Fountainhead could only build four housing units on the remaining land by-right. The rezoning would increase the residential density on the entire site from 21 to 32 dwelling units per acre.

Pethia said Fountainhead has contacted her to request additional funding for the third residential building. That will require the rezoning to be granted in order to qualify for the low-income housing tax credits from the VHDA.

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Some members of the Planning Commission have grown wary of the planned unit developmentPUD mechanism. One of them is John Santoski, who was at his final regular meeting.

“We’ve had it happen in the past that when we’ve looked for PUD documents, most recently thinking about the one out on 5th Street, there was a lack of documentation within the public files about what exactly that document was,” Santoski said.

Santoski is referring to the Beacon on 5th Street, a recently constructed apartment complex build by Riverbend Development. Council approved a PUD rezoning for the project in March 2004 but it wasn’t constructed for over a dozen years later.

In this case, Santoksi expressed concern that if the rezoning took place now and the development was not built, the development could be out of synch with changes that might come in the current review of the Comprehensive Plan.

Alfele said he is aware of that frustration but that Fountainhead’s application laid out expectations for the future.

“They’ve provided a really good document so that if someone in ten years comes along they would have this document and would really know what they can and cannot do on this parcel,” Alfele said. “That has not always been the case.”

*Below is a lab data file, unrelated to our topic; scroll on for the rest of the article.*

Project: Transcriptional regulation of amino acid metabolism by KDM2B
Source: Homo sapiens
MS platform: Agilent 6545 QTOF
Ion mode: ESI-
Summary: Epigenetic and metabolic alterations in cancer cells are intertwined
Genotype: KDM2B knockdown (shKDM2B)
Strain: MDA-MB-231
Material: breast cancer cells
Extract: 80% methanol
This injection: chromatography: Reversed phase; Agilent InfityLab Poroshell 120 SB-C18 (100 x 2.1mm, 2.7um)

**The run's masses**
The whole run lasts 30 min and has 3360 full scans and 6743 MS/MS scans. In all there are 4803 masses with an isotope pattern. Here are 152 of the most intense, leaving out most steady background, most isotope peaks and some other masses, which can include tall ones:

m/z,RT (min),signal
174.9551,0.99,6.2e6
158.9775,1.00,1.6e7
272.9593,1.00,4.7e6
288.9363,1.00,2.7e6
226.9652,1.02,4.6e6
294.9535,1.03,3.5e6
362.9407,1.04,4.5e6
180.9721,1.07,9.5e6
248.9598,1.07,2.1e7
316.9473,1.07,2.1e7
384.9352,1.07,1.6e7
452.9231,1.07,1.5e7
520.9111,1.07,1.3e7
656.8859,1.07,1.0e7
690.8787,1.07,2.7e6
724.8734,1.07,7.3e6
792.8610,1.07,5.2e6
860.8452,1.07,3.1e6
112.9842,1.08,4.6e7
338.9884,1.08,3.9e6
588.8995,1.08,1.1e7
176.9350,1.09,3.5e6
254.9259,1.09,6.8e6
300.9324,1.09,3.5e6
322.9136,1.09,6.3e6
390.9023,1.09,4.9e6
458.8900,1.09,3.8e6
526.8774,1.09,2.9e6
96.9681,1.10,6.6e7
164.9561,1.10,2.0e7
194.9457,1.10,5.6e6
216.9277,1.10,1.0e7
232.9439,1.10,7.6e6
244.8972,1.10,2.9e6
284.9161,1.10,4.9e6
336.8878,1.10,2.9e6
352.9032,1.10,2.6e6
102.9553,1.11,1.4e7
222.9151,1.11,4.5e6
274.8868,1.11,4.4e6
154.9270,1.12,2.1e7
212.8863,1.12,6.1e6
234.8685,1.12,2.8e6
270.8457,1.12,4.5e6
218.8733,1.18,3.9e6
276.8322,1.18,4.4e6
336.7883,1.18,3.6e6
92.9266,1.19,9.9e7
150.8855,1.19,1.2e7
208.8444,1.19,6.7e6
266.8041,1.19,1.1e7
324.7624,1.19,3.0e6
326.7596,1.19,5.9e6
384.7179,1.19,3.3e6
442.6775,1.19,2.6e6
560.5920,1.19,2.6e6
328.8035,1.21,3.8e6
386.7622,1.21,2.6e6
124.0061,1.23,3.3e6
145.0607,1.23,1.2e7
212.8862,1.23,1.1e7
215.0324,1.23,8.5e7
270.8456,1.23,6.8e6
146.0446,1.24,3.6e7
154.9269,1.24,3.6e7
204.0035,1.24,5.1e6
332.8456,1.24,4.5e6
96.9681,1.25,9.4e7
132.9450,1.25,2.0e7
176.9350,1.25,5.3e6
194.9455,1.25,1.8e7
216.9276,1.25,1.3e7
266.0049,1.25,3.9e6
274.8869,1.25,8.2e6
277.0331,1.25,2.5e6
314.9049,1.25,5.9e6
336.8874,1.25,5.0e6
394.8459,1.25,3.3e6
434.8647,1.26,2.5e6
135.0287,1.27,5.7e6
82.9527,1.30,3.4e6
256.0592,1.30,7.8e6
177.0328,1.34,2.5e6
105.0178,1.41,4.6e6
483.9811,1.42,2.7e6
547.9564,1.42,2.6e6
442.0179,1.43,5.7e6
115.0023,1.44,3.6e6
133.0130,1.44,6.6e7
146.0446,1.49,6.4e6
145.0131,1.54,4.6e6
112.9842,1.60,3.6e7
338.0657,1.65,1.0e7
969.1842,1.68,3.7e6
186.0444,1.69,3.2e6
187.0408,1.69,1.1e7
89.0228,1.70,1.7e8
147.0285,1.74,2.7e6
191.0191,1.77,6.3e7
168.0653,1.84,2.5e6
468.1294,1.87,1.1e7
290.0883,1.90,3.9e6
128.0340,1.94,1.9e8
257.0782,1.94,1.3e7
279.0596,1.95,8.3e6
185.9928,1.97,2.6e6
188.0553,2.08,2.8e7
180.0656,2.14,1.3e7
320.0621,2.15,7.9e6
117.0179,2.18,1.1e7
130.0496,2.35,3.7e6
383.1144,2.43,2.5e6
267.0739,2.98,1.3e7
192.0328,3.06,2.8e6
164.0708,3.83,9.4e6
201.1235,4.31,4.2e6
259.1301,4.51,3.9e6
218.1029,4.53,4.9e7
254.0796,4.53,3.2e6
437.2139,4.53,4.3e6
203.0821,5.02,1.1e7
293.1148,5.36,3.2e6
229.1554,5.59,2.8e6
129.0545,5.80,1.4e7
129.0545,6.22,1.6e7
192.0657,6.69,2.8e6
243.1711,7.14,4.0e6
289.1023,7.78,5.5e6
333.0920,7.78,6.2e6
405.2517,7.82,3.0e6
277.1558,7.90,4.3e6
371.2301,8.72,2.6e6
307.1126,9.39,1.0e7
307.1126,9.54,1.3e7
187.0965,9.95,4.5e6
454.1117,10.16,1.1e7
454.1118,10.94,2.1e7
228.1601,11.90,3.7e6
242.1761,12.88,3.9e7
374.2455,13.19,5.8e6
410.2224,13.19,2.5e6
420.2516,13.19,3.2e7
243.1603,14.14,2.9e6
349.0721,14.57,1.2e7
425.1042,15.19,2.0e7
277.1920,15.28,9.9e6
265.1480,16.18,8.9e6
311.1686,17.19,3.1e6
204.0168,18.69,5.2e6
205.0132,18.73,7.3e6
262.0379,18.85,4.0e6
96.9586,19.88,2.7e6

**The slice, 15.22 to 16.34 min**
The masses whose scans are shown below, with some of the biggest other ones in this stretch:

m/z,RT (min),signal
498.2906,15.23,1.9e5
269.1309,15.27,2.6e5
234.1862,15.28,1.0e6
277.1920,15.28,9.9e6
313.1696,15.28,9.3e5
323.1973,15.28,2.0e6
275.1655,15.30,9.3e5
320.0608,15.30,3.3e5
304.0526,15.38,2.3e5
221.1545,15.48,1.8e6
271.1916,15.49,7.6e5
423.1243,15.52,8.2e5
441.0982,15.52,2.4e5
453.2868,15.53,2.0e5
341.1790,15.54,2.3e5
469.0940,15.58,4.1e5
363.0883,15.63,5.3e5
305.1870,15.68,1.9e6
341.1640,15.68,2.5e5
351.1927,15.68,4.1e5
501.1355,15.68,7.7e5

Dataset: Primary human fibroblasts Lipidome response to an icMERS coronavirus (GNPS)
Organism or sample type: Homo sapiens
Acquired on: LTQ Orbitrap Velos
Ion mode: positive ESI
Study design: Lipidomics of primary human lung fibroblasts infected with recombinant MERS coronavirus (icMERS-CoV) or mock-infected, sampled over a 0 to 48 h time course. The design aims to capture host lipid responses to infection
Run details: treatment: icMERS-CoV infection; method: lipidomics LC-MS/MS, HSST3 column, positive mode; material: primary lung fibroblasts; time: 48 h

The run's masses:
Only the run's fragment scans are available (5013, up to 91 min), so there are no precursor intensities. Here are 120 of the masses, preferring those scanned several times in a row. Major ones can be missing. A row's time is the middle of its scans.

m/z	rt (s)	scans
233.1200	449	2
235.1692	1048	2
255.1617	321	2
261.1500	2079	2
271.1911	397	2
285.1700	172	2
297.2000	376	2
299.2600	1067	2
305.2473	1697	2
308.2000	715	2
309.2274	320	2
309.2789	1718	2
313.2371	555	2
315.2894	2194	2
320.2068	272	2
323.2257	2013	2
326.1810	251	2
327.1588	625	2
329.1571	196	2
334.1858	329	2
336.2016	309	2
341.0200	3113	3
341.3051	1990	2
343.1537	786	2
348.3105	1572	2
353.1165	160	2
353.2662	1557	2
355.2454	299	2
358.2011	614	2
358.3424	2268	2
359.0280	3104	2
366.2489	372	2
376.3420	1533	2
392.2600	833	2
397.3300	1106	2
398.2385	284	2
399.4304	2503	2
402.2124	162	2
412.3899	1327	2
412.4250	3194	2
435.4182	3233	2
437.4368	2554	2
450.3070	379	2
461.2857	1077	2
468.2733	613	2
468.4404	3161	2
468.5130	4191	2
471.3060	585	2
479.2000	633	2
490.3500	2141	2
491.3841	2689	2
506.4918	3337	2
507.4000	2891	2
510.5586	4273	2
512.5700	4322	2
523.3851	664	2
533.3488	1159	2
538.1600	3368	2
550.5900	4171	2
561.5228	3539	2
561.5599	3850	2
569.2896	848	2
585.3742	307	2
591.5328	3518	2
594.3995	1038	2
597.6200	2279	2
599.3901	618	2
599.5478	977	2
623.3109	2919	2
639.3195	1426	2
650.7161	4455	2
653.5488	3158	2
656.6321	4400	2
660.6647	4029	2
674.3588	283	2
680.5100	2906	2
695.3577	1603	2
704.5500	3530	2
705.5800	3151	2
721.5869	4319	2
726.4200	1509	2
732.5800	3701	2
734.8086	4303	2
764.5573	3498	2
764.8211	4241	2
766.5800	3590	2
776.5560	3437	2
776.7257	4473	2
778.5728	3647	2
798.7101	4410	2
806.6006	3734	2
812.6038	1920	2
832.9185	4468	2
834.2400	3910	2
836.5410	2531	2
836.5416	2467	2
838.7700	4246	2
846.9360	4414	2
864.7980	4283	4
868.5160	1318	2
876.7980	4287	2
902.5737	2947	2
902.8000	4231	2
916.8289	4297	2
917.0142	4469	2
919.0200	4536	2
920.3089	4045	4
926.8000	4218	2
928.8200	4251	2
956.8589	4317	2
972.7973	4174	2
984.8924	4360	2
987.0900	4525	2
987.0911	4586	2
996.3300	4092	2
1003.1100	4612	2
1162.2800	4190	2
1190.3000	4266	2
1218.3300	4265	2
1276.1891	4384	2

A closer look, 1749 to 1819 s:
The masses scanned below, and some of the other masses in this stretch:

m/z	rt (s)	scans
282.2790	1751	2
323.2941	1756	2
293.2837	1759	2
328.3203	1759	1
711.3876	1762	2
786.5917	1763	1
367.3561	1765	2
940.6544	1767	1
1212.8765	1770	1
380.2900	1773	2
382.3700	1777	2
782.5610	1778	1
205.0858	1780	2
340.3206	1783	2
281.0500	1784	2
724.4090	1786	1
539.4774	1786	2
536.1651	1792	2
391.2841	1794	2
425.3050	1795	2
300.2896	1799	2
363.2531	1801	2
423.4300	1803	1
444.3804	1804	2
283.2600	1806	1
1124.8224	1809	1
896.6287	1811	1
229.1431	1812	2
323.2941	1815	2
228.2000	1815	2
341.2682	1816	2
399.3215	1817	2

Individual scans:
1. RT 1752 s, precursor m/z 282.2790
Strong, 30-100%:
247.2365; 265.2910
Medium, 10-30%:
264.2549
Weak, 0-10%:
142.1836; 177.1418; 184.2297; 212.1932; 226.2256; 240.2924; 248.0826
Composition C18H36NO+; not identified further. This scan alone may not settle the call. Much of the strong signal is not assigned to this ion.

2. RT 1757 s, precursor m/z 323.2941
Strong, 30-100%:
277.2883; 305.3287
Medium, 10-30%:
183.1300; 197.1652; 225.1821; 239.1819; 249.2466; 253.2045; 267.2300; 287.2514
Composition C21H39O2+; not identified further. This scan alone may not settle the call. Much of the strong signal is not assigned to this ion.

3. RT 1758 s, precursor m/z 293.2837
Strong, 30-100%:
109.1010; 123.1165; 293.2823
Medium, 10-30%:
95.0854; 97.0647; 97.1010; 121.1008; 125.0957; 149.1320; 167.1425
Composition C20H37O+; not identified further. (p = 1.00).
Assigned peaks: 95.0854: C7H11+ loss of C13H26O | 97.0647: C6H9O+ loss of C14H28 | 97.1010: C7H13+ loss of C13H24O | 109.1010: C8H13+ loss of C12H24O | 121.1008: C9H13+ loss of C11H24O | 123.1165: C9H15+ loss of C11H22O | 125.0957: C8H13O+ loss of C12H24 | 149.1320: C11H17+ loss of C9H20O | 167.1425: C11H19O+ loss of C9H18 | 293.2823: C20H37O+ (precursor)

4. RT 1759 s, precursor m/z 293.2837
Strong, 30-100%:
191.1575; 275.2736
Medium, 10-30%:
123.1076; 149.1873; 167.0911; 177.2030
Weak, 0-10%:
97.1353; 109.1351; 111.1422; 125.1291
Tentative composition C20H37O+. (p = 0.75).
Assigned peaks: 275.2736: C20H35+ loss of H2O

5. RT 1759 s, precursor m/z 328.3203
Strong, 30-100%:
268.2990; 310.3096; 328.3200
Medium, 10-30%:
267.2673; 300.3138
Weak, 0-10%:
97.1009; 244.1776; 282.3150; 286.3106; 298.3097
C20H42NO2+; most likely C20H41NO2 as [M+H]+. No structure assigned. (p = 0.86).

Lahendro said he was also skeptical of using the PUD method in this case.

“We’re not getting the real benefit of a PUD when two-thirds of the site has already been decided upon and the third that’s left is at the opposite end of the site,” Lahendro said.

Civil engineer Scott Collins represented Fountainhead before the Planning Commission. He understood the concerns about the PUD process but said the approach was taken to expand the possibility of more affordable housing within city limits.

“We’re actually building on a very successful project and it looks great and has been well received in the community,” Collins said. “This is really providing something for the community that Charlottesville doesn’t have. It’s providing for a campus style development that provides accessible and affordable housing next to an amenity that is set up to provide [services] for residents within a walkable area.”

Four people spoke against the project the during the public hearing.

Mark Kavit, a resident of the North Downtown neighborhood, said he recently stopped working for the Blue Ridge PACE Center.

“I know the area and the property extremely well and have been following this matter for quite some time,” Kavit said. “I had been told to really not discuss much and keep my mouth shut.”